Ecology & Wildlife
Winterberries and woolly bears for one are great indicators that fall has arrived. And as fall transitions to winter, MCHT nature bum Kirk Gentalen is excited to encounter the occasional frozen (hibernating) woolly bear and persistent winterberries holding onto their red.
Remarkable numbers of porcupine roadkill, giant piles of porcupine quills, and sure signs of disturbance all lead MCHT steward and Nature Bum Kirk Gentalen to believe something peculiar was going on. Because of his impressive tracking skills and with help from his handy game camera, Kirk was able to solve this mystery!
Bailey Bowden, from Penobscot, Maine, brings numerous talents and skills to his role at River Monitor for the Bagaduce
The Boothbay Regional Land Trust and Maine Coast Heritage Trust provided me with an opportunity to live and work in ways that I could have never dreamed.
I have early childhood memories of sitting on the ledges watching seals and exploring tidepools filled with all kinds of fascinating creatures…
When MCHT steward and nature bum Kirk Gentalen stumbled upon a whisker of shrews (as they say), he was in for a treat! These youngsters were far too busy feeding and playing to pay Kirk any attention.
May is a great time for migrating songbirds, making it Kirk’s favorite month of the year. But as we know Kirk loves to learn and he’s learned May can be filled with so much more.
For a nature bum like Kirk Gentalen, deciding what to write about can sometimes be challenging. Kirk sees cool things every day and there’s so much to choose from! In the latest Nature Bummin’ article, Kirks explores something that’s been hidden in plain sight!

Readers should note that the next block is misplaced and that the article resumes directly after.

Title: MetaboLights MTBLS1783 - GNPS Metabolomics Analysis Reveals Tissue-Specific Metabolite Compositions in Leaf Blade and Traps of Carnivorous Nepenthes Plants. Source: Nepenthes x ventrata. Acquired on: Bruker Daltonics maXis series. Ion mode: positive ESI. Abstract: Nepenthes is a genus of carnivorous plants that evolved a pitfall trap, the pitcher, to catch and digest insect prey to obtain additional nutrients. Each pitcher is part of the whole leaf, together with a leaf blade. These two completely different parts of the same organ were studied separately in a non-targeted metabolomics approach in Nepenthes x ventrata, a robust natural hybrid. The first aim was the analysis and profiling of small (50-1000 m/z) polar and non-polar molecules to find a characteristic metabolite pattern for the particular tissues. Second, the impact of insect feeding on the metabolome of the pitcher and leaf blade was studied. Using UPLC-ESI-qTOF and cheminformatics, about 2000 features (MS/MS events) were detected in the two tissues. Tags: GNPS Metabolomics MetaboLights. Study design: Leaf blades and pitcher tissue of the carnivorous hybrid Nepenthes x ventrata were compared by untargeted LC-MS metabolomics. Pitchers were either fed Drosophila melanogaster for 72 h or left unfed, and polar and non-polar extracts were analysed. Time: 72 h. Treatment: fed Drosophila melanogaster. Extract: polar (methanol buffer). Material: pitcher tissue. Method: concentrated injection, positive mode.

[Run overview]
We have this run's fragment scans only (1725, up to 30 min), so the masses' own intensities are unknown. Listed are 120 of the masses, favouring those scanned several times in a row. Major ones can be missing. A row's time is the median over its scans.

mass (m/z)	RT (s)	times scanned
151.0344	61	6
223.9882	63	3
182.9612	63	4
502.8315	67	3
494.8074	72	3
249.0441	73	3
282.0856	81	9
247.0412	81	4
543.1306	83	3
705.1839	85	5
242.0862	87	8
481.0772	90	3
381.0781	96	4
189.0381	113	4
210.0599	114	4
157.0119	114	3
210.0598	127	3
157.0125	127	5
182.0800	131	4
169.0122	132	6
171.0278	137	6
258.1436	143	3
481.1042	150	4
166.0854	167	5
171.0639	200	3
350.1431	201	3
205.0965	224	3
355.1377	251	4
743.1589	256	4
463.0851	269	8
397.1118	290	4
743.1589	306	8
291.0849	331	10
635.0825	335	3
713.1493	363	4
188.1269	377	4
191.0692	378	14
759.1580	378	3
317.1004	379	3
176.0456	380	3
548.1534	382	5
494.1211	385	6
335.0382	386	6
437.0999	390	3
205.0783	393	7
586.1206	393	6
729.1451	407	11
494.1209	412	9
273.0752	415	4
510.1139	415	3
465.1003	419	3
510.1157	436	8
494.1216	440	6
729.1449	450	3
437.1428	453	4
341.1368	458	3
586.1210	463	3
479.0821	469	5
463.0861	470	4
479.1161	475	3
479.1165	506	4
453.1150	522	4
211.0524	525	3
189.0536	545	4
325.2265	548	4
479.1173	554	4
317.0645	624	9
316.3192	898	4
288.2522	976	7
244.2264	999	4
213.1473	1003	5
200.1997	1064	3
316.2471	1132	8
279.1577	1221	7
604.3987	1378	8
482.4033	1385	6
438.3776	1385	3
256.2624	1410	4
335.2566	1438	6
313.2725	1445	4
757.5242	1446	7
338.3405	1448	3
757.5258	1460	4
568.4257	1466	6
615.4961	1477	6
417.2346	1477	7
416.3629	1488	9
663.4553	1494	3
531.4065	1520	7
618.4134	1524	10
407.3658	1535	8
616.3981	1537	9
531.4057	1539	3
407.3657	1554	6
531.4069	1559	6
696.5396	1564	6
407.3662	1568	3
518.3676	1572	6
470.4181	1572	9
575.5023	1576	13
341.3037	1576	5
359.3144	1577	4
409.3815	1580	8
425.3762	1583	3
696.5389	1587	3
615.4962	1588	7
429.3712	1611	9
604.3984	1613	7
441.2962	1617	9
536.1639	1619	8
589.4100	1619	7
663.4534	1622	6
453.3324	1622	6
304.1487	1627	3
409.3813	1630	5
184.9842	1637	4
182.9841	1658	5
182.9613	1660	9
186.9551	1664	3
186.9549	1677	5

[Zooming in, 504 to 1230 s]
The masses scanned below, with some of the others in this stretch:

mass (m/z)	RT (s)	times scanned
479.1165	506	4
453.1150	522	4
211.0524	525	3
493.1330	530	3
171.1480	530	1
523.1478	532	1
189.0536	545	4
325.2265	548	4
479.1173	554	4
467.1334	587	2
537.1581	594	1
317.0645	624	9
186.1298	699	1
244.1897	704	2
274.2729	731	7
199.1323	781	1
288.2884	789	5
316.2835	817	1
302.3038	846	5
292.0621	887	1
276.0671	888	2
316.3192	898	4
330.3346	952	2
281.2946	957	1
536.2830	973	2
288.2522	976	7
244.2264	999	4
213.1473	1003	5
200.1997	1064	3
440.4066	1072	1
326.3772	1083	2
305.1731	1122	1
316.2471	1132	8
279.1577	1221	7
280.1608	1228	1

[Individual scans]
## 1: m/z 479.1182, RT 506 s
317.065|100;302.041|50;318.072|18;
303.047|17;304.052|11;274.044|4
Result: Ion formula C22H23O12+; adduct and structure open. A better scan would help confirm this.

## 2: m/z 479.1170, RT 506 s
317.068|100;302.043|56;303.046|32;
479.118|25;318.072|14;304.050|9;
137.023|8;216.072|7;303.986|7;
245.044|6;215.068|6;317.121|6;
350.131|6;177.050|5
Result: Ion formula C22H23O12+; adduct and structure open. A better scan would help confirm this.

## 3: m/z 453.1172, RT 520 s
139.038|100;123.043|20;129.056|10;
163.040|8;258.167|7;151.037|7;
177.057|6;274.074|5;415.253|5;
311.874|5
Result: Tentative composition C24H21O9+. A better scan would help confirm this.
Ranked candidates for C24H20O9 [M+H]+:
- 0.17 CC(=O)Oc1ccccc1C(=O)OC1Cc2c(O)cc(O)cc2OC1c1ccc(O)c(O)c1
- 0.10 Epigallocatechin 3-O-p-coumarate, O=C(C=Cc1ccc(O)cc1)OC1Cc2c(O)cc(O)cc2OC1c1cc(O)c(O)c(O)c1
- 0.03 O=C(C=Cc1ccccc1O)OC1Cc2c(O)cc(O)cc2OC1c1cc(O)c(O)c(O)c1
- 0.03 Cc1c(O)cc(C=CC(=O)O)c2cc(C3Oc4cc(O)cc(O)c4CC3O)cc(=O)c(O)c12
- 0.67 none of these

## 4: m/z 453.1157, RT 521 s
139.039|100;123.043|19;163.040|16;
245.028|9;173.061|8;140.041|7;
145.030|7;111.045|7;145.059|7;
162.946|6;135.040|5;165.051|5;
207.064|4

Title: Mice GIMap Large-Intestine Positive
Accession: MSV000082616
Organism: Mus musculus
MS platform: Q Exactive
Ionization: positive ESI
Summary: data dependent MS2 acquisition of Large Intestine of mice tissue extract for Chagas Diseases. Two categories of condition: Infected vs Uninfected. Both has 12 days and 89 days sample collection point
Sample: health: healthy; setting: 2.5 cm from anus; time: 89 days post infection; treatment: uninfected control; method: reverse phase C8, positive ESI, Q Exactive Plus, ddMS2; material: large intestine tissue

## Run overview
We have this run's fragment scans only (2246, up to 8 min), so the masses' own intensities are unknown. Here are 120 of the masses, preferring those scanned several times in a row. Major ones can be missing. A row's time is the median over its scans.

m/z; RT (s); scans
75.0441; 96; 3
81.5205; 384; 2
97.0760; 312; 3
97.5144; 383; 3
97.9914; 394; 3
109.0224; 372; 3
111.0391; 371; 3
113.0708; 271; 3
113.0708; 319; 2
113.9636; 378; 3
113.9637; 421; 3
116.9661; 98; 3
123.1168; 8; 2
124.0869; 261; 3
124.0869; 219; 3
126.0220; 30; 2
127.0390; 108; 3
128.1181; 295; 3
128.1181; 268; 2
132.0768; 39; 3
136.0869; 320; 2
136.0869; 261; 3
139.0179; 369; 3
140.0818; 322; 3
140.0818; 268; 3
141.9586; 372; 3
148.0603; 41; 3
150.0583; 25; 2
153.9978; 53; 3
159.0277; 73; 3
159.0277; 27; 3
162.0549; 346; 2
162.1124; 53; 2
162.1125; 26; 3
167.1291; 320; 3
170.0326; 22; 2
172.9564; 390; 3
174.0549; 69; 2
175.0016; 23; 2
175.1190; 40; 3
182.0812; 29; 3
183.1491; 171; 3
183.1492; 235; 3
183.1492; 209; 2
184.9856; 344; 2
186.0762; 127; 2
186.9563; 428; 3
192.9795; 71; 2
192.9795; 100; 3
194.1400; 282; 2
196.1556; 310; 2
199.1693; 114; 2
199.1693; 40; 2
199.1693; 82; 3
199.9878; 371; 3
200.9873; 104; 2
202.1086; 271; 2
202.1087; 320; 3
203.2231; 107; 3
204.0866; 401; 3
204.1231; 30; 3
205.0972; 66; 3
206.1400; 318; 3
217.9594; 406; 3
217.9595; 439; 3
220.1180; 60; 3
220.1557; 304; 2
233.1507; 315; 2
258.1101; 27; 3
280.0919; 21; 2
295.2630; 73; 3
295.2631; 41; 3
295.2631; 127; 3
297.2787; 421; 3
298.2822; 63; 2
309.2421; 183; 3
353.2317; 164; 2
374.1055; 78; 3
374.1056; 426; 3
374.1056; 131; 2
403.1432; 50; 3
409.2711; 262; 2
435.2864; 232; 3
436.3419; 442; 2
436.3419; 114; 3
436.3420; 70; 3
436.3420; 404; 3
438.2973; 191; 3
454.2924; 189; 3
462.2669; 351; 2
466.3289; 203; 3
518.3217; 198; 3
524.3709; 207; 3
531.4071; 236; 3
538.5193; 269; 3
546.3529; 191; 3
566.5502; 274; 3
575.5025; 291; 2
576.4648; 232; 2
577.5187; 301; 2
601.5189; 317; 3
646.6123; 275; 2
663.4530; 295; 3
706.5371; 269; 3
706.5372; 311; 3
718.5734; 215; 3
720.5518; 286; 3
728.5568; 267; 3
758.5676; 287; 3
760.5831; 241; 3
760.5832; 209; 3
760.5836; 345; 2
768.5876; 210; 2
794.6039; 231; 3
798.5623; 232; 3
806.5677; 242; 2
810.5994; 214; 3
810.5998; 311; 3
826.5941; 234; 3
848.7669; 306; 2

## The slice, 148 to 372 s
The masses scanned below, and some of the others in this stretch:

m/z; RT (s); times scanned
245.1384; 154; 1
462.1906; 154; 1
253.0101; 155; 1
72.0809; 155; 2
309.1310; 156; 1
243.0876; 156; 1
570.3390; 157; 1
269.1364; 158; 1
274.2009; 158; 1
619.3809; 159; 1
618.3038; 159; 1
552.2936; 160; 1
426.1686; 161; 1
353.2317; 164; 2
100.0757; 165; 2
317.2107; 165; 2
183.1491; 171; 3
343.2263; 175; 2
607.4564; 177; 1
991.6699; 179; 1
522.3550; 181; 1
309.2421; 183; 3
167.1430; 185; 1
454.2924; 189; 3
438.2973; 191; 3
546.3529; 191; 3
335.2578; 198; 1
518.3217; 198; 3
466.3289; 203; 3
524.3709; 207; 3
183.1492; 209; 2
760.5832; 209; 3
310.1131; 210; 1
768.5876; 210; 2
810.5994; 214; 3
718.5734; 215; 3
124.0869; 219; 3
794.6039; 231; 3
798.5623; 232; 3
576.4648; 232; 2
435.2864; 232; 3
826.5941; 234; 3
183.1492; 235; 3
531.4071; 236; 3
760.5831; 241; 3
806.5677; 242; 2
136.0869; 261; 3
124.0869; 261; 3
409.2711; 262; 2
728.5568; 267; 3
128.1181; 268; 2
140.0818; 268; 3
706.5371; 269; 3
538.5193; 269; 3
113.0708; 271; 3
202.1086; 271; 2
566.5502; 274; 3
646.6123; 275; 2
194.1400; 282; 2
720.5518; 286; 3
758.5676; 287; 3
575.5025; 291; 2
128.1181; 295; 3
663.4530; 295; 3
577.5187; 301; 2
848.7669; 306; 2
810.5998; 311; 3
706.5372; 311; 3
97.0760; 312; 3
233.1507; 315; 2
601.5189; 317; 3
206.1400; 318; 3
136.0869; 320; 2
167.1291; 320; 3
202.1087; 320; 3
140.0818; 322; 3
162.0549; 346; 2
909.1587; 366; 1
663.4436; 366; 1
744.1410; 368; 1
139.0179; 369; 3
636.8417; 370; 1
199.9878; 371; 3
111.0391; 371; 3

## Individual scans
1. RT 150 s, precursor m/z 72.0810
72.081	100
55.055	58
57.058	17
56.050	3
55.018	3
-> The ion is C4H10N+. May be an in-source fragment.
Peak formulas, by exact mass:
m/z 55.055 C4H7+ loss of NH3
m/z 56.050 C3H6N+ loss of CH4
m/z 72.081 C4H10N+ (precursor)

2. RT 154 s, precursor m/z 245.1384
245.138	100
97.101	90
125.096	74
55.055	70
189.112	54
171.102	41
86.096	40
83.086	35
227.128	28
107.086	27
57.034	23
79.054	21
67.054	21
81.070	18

Take a closer look at wood frog and spotted salamander eggs and egg masses found on MCHT preserves this time of year
The mother Fisher delivers a litter with one to six (average two – three) youngsters called “Kits”, born blind, helpless, and are partially covered with fine hair.
MCHT has been engaging in “natural climate solutions” for over fifty years, which is a critical component of the multi-faceted approach we must take to slow the rate of climate change and mitigate its impacts.
This winter hasn’t been the coldest, or the snowiest, and it definitely hasn’t been the iciest, but even so, Kirk knows there’ve been no shortage of lessons to be learned!
We know why Peepers peep in spring, it’s to mate. At that time, their common name makes perfect sense. But why do Spring Peepers peep in the fall? In this Nature Bummin’ column, MCHT steward Kirk Gentalen sets out to solve the mystery of the Fall Peeper.
Over the past six years, Maine Coast Heritage Trust has worked with partners to complete 36 marsh protection projects from York to Washington counties, conserving a total of about 1,800 acres of marsh and upland buffers.
Our new Southern Maine Outreach Coordinator is excited to bring her skillset and outdoor educational experience to this new position at MCHT.